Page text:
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  • Writer's pictureJim Bessman

EasyRead Time Teacher teaches kids the 'basic life skill' of reading analog time


Sue Shackleton at EasyRead Time Teacher's Toy Fair booth

Kids today are missing out on “a basic life skill,” said Sue Shackleton this week at Toy Fair, specifically, how to tell time without a digital timepiece.

“They’re growing up in a digital age and see mostly digital clocks,” said Shackleton at her EasyRead Time Teacher Toy Fair exhibition booth at the Javits Center in New York. “Most phones show digital time, and people don’t wear watches anymore because they look at their phone or some other device. So children lack exposure to analog time.”

EasyRead Time Teacher, then, makes easy-to-read analog timepieces for children. It was launched in Sydney, Australia, by Shackleton’s brother Roger, who won the Australian Design Award after conceiving the product’s “EasyRead Dial”--and its “Three Step Teaching System”--when he found it extremely difficult to teach his daughters to tell time using regular analog clocks.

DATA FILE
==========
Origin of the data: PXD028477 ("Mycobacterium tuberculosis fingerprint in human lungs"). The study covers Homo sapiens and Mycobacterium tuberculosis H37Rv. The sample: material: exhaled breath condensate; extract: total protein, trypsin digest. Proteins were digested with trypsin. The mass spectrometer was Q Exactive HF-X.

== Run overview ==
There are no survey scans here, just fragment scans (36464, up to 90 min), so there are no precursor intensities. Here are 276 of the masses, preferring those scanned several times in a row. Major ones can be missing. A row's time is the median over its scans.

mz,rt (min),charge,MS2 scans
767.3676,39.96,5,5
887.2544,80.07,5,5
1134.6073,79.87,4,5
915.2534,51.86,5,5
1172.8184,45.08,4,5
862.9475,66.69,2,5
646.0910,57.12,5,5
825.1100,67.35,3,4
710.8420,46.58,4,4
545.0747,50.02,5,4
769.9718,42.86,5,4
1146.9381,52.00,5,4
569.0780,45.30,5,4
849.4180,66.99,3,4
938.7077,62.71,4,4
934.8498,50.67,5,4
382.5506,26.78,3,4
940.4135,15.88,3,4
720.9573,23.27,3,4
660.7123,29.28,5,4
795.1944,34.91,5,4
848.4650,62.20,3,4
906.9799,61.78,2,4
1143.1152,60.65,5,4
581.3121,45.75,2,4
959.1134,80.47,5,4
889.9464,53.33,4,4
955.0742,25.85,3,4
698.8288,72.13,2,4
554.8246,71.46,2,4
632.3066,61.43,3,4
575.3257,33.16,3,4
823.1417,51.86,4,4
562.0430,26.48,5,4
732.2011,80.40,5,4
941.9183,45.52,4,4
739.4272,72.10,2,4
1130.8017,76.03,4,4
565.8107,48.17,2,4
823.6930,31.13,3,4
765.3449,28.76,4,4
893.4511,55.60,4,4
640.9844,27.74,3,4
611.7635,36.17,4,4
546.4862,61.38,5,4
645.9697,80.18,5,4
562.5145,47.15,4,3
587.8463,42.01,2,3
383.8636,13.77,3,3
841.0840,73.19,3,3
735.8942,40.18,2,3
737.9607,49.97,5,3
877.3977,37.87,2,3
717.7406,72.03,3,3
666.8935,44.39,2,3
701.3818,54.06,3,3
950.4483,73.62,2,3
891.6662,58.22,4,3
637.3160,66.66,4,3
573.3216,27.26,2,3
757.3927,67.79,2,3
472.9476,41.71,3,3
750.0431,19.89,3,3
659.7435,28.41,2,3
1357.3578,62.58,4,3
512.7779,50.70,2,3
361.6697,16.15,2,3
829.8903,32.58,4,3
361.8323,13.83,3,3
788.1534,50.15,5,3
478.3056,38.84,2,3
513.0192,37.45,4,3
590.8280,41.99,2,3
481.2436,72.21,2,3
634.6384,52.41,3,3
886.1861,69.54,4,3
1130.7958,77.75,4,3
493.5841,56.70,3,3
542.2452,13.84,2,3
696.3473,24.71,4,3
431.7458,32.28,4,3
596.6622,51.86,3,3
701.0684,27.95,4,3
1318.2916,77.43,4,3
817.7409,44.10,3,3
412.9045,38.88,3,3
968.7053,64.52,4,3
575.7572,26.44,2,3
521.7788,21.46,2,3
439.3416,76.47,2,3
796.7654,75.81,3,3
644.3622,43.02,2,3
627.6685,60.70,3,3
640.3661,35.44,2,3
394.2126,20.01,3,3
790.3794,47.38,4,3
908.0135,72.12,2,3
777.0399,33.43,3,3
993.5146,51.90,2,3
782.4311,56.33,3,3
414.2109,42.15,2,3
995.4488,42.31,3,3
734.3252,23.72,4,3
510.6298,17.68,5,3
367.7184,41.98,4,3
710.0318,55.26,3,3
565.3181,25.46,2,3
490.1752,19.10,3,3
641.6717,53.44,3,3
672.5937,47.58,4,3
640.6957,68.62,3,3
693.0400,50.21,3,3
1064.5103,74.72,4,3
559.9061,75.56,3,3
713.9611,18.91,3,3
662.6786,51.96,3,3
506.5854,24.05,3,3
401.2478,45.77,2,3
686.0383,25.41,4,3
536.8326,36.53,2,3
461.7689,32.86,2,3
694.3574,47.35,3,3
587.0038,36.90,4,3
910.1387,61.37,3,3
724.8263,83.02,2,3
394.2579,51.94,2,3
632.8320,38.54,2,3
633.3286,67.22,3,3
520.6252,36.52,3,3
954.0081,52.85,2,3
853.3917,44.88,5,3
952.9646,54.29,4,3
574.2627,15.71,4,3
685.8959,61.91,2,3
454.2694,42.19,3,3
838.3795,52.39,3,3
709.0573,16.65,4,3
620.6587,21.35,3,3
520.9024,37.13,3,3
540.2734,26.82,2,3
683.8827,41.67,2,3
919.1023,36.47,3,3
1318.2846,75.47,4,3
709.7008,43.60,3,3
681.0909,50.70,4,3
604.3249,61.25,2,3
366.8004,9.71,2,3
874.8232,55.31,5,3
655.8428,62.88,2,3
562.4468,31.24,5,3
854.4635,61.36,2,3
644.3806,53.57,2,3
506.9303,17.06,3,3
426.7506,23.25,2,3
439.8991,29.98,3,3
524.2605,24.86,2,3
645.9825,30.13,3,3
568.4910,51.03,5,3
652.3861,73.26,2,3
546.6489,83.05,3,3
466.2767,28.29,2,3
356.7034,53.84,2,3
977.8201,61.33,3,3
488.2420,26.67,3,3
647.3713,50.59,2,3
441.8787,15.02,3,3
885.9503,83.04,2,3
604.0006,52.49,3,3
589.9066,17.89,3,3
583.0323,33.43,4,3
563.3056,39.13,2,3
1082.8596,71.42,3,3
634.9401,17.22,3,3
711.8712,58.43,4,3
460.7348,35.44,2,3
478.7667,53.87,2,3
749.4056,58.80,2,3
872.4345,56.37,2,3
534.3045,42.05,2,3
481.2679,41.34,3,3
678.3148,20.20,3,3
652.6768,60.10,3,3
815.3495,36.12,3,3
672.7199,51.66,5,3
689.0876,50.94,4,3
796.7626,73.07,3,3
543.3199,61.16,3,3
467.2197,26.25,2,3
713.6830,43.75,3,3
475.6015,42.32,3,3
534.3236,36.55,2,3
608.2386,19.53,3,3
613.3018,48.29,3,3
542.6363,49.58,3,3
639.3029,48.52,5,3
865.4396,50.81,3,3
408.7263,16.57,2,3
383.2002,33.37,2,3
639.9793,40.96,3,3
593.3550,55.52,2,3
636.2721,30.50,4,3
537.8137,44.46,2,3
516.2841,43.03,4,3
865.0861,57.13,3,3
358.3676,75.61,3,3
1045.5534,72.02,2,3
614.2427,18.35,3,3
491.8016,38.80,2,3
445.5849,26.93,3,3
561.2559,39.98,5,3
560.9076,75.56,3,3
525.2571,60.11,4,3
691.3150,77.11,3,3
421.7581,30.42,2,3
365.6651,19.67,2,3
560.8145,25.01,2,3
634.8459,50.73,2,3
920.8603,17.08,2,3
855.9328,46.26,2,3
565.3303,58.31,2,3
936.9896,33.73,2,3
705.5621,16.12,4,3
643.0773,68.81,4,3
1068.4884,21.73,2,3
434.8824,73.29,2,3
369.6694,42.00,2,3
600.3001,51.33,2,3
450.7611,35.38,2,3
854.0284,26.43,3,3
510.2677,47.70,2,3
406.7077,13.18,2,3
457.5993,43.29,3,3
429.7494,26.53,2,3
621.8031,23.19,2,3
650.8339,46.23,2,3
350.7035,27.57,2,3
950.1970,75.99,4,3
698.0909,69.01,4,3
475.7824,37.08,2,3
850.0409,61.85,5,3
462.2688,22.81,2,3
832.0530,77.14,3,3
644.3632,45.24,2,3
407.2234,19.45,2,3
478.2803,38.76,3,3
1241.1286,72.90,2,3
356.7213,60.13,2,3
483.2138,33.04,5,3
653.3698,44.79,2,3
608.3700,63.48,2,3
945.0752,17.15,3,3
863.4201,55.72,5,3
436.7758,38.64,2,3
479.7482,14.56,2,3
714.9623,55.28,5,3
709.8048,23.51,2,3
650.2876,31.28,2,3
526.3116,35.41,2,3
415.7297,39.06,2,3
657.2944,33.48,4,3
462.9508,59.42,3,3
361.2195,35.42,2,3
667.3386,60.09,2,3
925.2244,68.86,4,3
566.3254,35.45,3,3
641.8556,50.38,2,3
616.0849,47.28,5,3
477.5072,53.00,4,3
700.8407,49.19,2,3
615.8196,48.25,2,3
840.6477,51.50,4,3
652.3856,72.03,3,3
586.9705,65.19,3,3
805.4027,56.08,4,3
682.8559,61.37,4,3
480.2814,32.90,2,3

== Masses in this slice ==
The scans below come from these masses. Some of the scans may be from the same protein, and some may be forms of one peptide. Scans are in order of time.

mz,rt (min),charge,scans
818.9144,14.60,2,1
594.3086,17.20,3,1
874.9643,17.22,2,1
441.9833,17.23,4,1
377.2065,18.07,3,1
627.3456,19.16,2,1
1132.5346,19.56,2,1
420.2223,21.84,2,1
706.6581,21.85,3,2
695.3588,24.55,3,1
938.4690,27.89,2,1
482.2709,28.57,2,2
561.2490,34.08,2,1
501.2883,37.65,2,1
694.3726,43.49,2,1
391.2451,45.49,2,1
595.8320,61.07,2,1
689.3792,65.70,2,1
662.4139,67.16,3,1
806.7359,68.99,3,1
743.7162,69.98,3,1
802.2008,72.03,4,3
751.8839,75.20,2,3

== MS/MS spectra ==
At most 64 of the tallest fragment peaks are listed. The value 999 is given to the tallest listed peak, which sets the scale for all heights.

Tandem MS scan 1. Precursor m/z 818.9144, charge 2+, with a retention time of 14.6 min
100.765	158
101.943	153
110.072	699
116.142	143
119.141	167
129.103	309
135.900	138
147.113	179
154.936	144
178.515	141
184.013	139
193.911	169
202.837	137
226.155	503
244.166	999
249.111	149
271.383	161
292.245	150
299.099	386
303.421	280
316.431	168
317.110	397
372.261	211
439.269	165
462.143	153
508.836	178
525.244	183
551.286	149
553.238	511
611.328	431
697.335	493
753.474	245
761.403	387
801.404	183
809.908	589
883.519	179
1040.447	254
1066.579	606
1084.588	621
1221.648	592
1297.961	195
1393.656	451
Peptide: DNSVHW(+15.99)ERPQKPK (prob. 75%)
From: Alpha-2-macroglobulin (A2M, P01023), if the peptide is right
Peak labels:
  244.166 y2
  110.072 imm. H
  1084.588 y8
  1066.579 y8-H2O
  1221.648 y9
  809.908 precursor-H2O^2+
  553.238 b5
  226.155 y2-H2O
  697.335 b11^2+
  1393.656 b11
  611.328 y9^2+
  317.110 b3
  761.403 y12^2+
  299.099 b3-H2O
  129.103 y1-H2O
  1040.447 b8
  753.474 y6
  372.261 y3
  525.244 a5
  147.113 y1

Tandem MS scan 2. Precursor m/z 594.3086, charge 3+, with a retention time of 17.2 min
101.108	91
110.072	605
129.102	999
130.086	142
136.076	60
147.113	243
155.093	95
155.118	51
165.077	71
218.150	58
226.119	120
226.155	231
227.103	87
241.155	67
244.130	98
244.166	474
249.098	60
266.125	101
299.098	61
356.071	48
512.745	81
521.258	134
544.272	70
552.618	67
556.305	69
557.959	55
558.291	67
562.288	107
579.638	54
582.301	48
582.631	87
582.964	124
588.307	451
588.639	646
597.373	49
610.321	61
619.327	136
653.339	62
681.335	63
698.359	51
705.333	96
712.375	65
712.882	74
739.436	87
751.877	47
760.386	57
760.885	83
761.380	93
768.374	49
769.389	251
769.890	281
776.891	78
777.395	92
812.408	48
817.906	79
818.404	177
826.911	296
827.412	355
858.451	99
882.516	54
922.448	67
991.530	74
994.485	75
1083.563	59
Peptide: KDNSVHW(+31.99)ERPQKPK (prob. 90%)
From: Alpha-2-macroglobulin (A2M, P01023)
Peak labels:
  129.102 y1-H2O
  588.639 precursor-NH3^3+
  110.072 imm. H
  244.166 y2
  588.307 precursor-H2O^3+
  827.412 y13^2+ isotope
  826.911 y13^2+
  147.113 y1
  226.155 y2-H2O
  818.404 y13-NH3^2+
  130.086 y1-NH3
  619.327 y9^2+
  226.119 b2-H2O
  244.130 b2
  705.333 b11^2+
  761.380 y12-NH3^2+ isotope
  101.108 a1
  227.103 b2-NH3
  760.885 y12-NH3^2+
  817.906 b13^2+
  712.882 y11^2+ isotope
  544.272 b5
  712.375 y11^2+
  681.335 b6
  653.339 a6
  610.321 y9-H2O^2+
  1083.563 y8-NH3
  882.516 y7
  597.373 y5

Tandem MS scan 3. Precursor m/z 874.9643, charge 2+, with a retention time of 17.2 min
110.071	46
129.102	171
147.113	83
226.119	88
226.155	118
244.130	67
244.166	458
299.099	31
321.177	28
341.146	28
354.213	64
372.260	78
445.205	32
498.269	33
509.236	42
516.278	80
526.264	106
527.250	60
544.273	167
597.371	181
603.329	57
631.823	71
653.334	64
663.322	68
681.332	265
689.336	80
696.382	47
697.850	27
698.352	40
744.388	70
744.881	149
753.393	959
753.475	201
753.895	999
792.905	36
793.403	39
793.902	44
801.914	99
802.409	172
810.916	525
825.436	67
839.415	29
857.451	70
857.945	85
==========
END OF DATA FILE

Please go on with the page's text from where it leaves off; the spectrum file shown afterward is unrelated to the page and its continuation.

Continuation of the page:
The Three-Step Method (also called the “‘Past & To’ Method”) gets children to tell time in the traditional “minutes past” and “minutes to” the hour manner. It teaches them to first read the number on the dial at the end of the long hand, saying “minutes to” if it’s pointing to the red band circling the left half of the dial, or “minutes past” if it’s pointing to the green right half--and then reading the number at the end of the short hand.

EasyRead also offers product with only one color around the edge of the dial for learning to read the time using the “24-hour Method,” whereby they first read the number at the end of the short hand, then the number at the end of the long hand. They then put the two numbers together in the manner of reading a digital clock. Small numbers on the dial allow for saying the time in 24-hour or Military Time, instead of A.M. and P.M.

The company catalog also includes alarm clocks, card games and classroom resources.

“Analog time is covered in school curriculum, but not for very long,” said Shackleton. “Some children understand it quickly, and some don’t. It’s not an intuitive thing, so we’re increasingly getting children who can’t tell time without it being digital. But what if you’re walking through Grand Central Station, or you’re on a bus passing Big Ben, and your battery’s dead and you can’t read the clock? Reading analog time is a basic life skill you need!”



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